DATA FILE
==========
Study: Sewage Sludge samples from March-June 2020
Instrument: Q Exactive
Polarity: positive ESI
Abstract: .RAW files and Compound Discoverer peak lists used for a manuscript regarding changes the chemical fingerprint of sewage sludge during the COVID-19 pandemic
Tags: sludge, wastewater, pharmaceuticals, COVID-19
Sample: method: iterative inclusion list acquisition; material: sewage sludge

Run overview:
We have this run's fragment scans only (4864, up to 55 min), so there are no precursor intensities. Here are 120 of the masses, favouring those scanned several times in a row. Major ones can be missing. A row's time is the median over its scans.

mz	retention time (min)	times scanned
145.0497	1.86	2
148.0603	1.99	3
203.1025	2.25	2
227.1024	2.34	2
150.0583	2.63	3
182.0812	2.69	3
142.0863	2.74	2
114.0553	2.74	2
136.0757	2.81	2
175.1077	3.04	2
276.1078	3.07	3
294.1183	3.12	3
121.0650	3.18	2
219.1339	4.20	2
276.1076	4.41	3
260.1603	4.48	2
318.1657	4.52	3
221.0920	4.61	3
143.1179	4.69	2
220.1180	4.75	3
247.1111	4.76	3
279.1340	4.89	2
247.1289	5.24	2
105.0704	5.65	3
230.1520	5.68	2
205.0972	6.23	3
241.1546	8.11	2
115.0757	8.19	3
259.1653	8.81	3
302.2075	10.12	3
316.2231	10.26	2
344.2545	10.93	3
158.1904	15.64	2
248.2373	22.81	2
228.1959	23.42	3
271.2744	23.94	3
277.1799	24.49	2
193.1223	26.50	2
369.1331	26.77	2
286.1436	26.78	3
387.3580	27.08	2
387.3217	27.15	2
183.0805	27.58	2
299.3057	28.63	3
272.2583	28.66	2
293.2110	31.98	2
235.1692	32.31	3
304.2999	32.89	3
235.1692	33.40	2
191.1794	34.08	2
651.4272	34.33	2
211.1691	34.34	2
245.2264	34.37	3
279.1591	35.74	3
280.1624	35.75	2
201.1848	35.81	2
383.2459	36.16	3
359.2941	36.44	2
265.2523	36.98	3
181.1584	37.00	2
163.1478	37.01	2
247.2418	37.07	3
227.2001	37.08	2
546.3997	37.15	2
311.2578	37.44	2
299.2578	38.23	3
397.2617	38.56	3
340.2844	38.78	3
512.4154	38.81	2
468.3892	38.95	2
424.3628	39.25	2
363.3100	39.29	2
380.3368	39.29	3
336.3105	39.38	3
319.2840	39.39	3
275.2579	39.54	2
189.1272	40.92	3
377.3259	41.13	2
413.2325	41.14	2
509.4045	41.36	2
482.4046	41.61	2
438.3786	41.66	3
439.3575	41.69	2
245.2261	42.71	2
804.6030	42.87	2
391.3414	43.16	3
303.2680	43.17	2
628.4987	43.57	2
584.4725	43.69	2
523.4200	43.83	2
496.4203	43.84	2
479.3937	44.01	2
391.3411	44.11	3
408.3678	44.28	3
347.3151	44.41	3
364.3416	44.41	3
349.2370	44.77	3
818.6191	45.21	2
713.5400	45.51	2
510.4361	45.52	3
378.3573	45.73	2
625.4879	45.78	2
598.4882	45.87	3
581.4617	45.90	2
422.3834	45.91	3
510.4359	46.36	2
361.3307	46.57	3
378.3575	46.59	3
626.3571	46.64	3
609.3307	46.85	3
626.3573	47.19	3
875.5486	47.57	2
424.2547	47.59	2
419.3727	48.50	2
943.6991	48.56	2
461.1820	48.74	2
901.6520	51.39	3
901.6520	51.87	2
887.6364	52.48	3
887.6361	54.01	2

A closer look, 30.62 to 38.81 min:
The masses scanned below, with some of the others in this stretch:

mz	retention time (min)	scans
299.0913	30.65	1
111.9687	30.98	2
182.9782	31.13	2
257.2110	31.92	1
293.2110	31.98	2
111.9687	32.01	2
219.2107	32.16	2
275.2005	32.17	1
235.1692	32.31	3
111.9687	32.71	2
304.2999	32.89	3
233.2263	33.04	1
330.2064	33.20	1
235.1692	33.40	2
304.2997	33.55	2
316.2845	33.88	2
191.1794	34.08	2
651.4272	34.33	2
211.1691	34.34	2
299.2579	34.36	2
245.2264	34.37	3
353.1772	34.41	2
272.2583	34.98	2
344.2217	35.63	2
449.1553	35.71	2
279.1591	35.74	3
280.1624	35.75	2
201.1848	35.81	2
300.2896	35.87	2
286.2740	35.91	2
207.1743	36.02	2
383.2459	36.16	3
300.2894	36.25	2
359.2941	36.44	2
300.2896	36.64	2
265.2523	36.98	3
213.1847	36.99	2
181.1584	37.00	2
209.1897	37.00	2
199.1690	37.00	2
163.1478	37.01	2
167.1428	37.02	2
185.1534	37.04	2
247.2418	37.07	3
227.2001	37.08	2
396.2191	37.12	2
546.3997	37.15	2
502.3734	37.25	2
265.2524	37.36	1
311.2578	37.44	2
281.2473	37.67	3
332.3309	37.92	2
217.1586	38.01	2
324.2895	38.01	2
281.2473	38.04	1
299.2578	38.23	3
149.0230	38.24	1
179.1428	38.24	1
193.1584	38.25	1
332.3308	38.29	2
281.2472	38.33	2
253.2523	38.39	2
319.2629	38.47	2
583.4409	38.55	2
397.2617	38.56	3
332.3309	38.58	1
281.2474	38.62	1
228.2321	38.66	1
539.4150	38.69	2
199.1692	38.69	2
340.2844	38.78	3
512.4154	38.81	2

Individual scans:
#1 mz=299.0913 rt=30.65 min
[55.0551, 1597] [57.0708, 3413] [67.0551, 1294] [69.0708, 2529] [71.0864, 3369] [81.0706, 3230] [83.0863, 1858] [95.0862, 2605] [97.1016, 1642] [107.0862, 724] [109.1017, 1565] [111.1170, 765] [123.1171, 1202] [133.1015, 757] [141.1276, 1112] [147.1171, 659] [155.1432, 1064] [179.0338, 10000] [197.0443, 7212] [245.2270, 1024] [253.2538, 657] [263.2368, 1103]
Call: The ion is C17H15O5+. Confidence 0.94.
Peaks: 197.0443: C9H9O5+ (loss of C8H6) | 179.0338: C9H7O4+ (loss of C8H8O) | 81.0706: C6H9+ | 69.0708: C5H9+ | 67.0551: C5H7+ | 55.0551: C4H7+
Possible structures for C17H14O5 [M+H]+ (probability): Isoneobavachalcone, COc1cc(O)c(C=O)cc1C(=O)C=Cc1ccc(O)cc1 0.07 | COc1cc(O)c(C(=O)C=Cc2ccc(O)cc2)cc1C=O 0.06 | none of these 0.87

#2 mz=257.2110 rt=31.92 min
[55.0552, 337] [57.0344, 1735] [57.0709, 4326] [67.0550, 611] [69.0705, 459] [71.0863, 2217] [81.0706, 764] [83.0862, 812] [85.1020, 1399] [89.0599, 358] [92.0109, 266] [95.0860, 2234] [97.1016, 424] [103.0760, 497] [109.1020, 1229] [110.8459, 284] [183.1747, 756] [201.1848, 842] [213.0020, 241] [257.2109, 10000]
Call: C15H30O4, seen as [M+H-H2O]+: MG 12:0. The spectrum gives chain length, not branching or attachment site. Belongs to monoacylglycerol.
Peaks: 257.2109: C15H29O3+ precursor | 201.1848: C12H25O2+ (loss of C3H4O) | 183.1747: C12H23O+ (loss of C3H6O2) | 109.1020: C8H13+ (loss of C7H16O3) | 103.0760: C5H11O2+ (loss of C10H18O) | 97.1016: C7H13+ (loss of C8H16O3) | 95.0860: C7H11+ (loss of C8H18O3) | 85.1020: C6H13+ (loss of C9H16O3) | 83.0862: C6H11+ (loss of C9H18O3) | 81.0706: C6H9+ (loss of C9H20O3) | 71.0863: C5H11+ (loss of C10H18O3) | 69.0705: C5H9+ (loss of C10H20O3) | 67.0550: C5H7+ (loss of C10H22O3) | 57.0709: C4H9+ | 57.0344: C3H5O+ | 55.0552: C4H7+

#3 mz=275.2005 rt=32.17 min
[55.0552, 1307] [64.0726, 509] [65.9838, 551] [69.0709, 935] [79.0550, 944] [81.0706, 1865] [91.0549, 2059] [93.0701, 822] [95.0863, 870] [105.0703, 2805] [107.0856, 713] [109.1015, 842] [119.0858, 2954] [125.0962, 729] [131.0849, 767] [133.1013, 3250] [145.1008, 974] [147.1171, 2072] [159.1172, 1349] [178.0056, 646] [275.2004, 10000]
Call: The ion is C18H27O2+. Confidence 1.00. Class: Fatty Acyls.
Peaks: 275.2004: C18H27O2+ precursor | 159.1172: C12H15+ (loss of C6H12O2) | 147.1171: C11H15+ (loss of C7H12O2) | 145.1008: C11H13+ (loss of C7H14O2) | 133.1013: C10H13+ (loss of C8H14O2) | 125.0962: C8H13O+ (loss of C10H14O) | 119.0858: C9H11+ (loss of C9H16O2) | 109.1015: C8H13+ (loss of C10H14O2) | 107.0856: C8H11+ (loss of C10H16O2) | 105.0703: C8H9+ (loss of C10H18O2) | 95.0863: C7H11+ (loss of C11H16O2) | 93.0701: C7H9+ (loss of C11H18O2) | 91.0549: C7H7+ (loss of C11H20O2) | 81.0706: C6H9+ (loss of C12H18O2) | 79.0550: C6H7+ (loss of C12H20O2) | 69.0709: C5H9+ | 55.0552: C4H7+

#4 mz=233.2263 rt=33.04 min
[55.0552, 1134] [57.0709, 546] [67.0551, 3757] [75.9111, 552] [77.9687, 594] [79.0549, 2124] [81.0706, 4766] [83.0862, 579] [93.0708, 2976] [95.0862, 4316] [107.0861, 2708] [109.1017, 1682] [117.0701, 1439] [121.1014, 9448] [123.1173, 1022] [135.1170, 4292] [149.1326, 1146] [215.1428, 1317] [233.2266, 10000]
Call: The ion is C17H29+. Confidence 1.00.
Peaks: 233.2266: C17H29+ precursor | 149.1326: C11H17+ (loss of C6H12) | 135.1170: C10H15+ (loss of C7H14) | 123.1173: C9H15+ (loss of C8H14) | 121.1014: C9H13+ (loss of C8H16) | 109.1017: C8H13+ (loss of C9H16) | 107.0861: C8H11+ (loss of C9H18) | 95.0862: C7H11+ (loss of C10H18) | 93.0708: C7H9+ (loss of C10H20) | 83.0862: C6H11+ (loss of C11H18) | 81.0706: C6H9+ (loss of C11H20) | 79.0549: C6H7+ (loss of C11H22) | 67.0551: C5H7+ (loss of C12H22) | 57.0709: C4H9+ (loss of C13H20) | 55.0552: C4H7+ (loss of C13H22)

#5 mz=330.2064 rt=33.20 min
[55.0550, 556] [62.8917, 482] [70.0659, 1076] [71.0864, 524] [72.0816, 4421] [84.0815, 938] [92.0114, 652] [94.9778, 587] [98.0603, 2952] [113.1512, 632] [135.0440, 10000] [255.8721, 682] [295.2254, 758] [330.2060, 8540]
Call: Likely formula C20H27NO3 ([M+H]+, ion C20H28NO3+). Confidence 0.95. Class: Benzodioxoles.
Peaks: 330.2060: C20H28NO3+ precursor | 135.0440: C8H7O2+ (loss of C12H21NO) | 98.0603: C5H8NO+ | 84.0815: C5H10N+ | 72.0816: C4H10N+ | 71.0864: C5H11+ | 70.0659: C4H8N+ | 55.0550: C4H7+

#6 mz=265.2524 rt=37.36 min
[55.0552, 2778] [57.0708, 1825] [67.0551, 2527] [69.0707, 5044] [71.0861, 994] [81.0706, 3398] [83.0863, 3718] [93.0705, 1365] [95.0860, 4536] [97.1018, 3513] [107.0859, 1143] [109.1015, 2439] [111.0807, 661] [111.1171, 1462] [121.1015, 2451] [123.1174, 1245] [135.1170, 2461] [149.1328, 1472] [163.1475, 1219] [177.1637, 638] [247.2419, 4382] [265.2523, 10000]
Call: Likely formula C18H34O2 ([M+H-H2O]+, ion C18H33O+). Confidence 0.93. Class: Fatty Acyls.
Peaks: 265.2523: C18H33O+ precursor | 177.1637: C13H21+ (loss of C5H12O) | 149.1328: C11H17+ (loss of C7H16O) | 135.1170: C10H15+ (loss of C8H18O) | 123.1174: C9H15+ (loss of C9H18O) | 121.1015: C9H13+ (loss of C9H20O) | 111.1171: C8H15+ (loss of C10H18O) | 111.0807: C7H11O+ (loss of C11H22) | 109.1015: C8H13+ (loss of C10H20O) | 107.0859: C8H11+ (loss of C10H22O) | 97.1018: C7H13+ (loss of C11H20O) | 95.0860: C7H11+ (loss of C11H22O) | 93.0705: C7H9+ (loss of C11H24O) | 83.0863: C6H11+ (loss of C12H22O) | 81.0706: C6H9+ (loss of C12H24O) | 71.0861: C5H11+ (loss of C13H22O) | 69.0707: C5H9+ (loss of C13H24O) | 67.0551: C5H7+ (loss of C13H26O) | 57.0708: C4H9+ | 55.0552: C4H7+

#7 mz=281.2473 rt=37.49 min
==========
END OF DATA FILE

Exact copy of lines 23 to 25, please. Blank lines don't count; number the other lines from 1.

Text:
219.1339	4.20	2
276.1076	4.41	3
260.1603	4.48	2